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    Based on the article and what I perceive it to indicate, and while I may have a different perception than the BBQ owner, I cannot fault him for his actions, or in-actions in this case. There are too many people in this world who are more than willing and ready to take everything they can away from you, financially. They are called Civil Lawers.. but I won't get into that right now. I don't think this reply screen has enough space for that. There seemed to be just too many factors involved in which to make a decision, and they all played a part in the BBQ owners final decision not to engage. Distance fom the target, consequences to a missed shot, caliber and weapon (given the distance), legal liabilities, etc., are alot to think about in that situation. I know people are going to say that if you carry, you should have those things already made up in your mind before it happens, but it's simply not feasable to do that in my opinion. Too many factors occuring in a given situation can change your decision, and if you go into a situation with one decision already made up, a certain factor that would have changed your decision otherwise could cost you, financially or physically.
    I also could not fault Gabe Suarez for his opinion on how he would have acted in the same situation. He certainly is entitled to his opinion.
    Here is where I differ from Mr. Suarez's opinion. I think he has the right general mentality , for a LEO or combat oriented person. The fact of the matter is, though, that most people are not combat oriented people or LEO's. Being a LEO, I can see where he is coming from. I probably would have made a bee-line (or non-direct bee-line) to that IHOP and attempted to "help" in any way I could. I have an obligation to do so, and I have mantally prepared myself for that. I cannot, however, say that everyone with a gun should have done the same thing. I especially don't think its a wise thing to imply that the BBQ owner should have taken a 100 yard shot into a crowded IHOP. I'm sure he and several of his instructors can make long range shots with their pistols, and thats impressive. In a stressful situation,however, I just don't see how thats feesible or wise to suggest that its feesible. Can Gabe Suarez or his instructors make those same shots that they made in front of students out in a situation where people are being killed (and I'm not talking about a combat zone, I know thats different)? I know I won't attempt it and I doubt they have ever attempted it either. In front of students and in a situation like that are not the same type of stress. A person's intentions may get them off the hook in criminal court, but I guarantee you it won't make a hill of beans in civil court if something goes wrong (combat oriented people and LEO's are not imune to civil suits).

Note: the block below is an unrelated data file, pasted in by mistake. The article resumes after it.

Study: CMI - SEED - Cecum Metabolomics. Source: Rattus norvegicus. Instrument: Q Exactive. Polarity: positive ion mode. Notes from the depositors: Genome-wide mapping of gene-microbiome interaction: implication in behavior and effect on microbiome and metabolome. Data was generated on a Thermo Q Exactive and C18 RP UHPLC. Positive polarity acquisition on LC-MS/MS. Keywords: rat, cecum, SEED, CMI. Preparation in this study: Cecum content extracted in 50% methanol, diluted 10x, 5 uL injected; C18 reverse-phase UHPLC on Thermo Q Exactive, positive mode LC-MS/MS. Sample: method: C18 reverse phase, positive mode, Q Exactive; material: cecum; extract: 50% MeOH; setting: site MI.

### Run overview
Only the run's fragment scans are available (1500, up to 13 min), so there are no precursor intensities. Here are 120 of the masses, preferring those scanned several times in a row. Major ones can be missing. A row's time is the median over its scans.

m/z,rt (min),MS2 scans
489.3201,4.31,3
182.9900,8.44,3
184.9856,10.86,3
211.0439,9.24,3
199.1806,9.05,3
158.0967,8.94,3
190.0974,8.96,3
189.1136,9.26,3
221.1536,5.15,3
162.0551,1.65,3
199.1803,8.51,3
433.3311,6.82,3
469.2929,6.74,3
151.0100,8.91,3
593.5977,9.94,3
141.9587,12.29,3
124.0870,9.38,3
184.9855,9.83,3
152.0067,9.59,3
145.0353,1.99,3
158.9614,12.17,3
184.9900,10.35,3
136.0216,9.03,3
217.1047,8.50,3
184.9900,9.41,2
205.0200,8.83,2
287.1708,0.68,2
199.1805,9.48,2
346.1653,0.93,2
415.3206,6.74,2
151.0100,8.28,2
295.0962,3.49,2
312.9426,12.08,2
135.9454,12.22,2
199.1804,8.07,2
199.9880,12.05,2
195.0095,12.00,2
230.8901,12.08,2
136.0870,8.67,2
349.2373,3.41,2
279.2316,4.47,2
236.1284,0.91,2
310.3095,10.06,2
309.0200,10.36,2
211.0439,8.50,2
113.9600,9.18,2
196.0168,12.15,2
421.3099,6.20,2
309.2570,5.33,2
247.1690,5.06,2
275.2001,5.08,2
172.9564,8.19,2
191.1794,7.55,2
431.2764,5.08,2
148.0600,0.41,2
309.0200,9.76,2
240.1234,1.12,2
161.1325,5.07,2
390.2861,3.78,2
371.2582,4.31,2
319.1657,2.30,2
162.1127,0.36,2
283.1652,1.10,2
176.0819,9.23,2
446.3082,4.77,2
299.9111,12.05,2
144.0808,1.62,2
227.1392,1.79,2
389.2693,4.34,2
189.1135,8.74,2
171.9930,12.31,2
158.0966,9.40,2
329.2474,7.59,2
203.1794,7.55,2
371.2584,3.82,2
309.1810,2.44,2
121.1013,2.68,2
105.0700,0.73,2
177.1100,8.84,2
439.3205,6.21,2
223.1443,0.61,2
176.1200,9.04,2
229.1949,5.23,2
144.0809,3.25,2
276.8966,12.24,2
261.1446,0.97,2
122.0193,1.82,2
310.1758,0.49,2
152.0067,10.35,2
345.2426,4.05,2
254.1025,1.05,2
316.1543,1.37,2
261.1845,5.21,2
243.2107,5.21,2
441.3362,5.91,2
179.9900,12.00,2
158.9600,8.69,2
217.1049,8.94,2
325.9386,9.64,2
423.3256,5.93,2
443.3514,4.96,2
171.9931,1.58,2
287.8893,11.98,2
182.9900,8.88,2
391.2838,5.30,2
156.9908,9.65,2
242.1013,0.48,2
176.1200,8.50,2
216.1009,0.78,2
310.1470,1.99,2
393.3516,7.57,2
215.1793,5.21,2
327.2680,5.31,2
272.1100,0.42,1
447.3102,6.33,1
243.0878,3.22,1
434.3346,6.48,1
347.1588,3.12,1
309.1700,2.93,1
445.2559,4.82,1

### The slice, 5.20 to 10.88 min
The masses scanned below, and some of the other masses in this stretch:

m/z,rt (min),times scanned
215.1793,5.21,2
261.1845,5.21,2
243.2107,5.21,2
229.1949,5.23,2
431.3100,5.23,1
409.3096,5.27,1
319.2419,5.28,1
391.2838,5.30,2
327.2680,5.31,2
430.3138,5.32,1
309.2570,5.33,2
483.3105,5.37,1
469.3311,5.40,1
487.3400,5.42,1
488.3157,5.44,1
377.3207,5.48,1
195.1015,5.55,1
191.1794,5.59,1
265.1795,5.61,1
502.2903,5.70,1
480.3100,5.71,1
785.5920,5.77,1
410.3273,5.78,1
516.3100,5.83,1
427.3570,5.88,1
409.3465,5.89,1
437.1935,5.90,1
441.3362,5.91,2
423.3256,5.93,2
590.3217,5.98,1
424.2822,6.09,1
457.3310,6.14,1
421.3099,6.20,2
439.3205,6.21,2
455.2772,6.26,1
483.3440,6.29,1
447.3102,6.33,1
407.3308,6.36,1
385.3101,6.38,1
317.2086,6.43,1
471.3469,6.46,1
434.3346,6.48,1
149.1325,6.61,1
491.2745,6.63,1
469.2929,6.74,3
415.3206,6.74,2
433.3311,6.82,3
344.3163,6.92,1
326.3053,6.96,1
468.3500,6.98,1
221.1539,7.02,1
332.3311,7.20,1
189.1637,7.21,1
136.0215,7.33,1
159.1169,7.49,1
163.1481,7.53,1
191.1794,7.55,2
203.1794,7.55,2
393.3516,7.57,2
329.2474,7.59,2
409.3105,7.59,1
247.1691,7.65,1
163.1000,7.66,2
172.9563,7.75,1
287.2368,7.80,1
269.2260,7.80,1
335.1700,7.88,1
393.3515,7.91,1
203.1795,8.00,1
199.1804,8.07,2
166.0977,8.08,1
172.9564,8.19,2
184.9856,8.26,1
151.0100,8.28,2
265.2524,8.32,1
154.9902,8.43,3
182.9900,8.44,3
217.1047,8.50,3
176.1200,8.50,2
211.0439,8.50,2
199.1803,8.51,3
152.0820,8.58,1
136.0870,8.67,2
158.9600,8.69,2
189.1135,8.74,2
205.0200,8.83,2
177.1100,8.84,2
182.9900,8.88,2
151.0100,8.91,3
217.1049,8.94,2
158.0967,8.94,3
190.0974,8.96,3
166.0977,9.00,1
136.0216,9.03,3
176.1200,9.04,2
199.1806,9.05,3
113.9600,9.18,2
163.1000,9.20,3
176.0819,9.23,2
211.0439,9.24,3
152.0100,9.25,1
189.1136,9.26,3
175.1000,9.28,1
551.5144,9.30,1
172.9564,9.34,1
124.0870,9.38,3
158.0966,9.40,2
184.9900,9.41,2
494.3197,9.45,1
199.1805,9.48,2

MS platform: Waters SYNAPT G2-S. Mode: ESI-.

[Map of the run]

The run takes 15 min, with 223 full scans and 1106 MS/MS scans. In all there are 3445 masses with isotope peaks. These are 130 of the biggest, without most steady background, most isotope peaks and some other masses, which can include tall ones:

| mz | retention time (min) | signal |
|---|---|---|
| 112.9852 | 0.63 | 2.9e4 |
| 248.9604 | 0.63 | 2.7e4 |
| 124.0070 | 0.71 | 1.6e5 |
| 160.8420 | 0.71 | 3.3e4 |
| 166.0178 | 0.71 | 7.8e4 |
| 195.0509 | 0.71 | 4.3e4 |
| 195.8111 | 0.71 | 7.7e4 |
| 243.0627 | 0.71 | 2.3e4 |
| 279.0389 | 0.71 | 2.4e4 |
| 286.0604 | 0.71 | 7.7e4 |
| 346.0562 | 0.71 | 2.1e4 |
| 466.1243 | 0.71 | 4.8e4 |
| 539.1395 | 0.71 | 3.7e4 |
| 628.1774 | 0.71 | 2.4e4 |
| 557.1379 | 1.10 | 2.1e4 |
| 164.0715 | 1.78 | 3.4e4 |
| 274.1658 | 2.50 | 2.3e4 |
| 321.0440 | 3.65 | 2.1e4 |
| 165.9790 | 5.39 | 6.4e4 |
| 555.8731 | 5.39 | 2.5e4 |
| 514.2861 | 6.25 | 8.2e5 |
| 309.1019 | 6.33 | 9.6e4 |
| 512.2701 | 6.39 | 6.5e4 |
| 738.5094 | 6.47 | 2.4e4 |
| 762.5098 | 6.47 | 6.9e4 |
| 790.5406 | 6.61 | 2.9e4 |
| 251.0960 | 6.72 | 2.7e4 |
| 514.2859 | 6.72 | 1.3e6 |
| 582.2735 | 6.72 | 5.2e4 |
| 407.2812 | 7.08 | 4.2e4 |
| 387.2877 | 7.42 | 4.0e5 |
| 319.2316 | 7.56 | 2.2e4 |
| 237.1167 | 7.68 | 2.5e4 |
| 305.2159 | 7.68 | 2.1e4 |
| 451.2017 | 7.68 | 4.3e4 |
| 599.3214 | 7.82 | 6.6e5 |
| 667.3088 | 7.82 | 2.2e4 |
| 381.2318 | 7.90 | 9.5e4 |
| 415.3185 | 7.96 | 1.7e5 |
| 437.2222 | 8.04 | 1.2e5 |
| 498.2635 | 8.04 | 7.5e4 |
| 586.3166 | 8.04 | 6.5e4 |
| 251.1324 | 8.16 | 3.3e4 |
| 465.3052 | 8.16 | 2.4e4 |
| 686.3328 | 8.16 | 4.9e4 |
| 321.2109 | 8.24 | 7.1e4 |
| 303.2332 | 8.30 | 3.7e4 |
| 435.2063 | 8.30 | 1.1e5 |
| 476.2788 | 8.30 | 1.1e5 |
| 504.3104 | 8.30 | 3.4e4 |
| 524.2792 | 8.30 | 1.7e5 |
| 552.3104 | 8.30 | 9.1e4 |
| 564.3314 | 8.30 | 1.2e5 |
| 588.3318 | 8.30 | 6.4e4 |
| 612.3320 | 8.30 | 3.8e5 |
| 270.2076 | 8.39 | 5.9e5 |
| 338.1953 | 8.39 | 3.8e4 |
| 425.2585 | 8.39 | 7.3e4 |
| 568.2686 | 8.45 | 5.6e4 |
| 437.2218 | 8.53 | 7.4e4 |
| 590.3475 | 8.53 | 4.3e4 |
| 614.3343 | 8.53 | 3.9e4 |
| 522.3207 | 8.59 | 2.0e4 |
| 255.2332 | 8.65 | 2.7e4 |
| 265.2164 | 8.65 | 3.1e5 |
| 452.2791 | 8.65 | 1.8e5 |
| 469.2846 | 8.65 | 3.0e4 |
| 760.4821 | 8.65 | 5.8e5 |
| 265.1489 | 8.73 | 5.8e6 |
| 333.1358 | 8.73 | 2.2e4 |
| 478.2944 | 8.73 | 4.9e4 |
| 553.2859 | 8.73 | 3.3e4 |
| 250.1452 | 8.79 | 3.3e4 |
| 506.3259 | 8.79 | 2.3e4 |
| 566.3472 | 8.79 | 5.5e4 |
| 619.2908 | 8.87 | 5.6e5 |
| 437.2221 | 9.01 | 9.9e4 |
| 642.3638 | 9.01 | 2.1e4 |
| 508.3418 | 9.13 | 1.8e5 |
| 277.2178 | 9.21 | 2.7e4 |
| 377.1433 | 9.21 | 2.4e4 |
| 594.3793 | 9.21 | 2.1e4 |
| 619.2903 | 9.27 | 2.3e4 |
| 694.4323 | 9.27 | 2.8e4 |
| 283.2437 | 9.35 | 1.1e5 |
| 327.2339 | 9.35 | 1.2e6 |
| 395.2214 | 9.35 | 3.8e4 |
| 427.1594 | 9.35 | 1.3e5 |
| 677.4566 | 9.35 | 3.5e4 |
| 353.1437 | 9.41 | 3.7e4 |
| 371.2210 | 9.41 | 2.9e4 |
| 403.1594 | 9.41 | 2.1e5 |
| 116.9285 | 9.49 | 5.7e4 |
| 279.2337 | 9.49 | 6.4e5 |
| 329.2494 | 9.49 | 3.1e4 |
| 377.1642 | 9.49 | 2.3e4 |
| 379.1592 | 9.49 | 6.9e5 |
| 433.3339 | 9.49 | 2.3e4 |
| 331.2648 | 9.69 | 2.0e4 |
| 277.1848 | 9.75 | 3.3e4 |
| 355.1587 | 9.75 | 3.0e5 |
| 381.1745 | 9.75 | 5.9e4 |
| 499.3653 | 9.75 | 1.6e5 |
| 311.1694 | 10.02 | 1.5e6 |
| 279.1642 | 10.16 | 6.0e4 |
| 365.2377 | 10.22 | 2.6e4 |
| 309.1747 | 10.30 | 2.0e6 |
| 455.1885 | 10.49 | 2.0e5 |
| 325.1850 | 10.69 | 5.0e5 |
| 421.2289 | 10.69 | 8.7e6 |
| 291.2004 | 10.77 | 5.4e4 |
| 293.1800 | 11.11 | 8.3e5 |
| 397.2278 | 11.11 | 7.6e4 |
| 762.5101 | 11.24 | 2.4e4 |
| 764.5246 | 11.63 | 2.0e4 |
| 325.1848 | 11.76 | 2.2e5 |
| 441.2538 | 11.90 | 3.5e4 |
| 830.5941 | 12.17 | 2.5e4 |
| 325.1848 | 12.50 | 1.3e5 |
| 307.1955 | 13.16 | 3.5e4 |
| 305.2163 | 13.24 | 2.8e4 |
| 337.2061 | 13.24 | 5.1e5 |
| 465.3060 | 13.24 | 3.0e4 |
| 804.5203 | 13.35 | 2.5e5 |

I guess my point is that combat and defensive mindsets are different, and those differences are not "wrong," just different, and none should judge a person for his/her decisions unless they have been in that "exact" same situation. I attempt to understand both of these mindsets since I could be forced to act either way depending on the situation.

    I don't mean discredit Gabe Suarez or his instructors at all. I think he is an excellent instructor from what I have read about him. His views are mostly on point with mine, just not totally.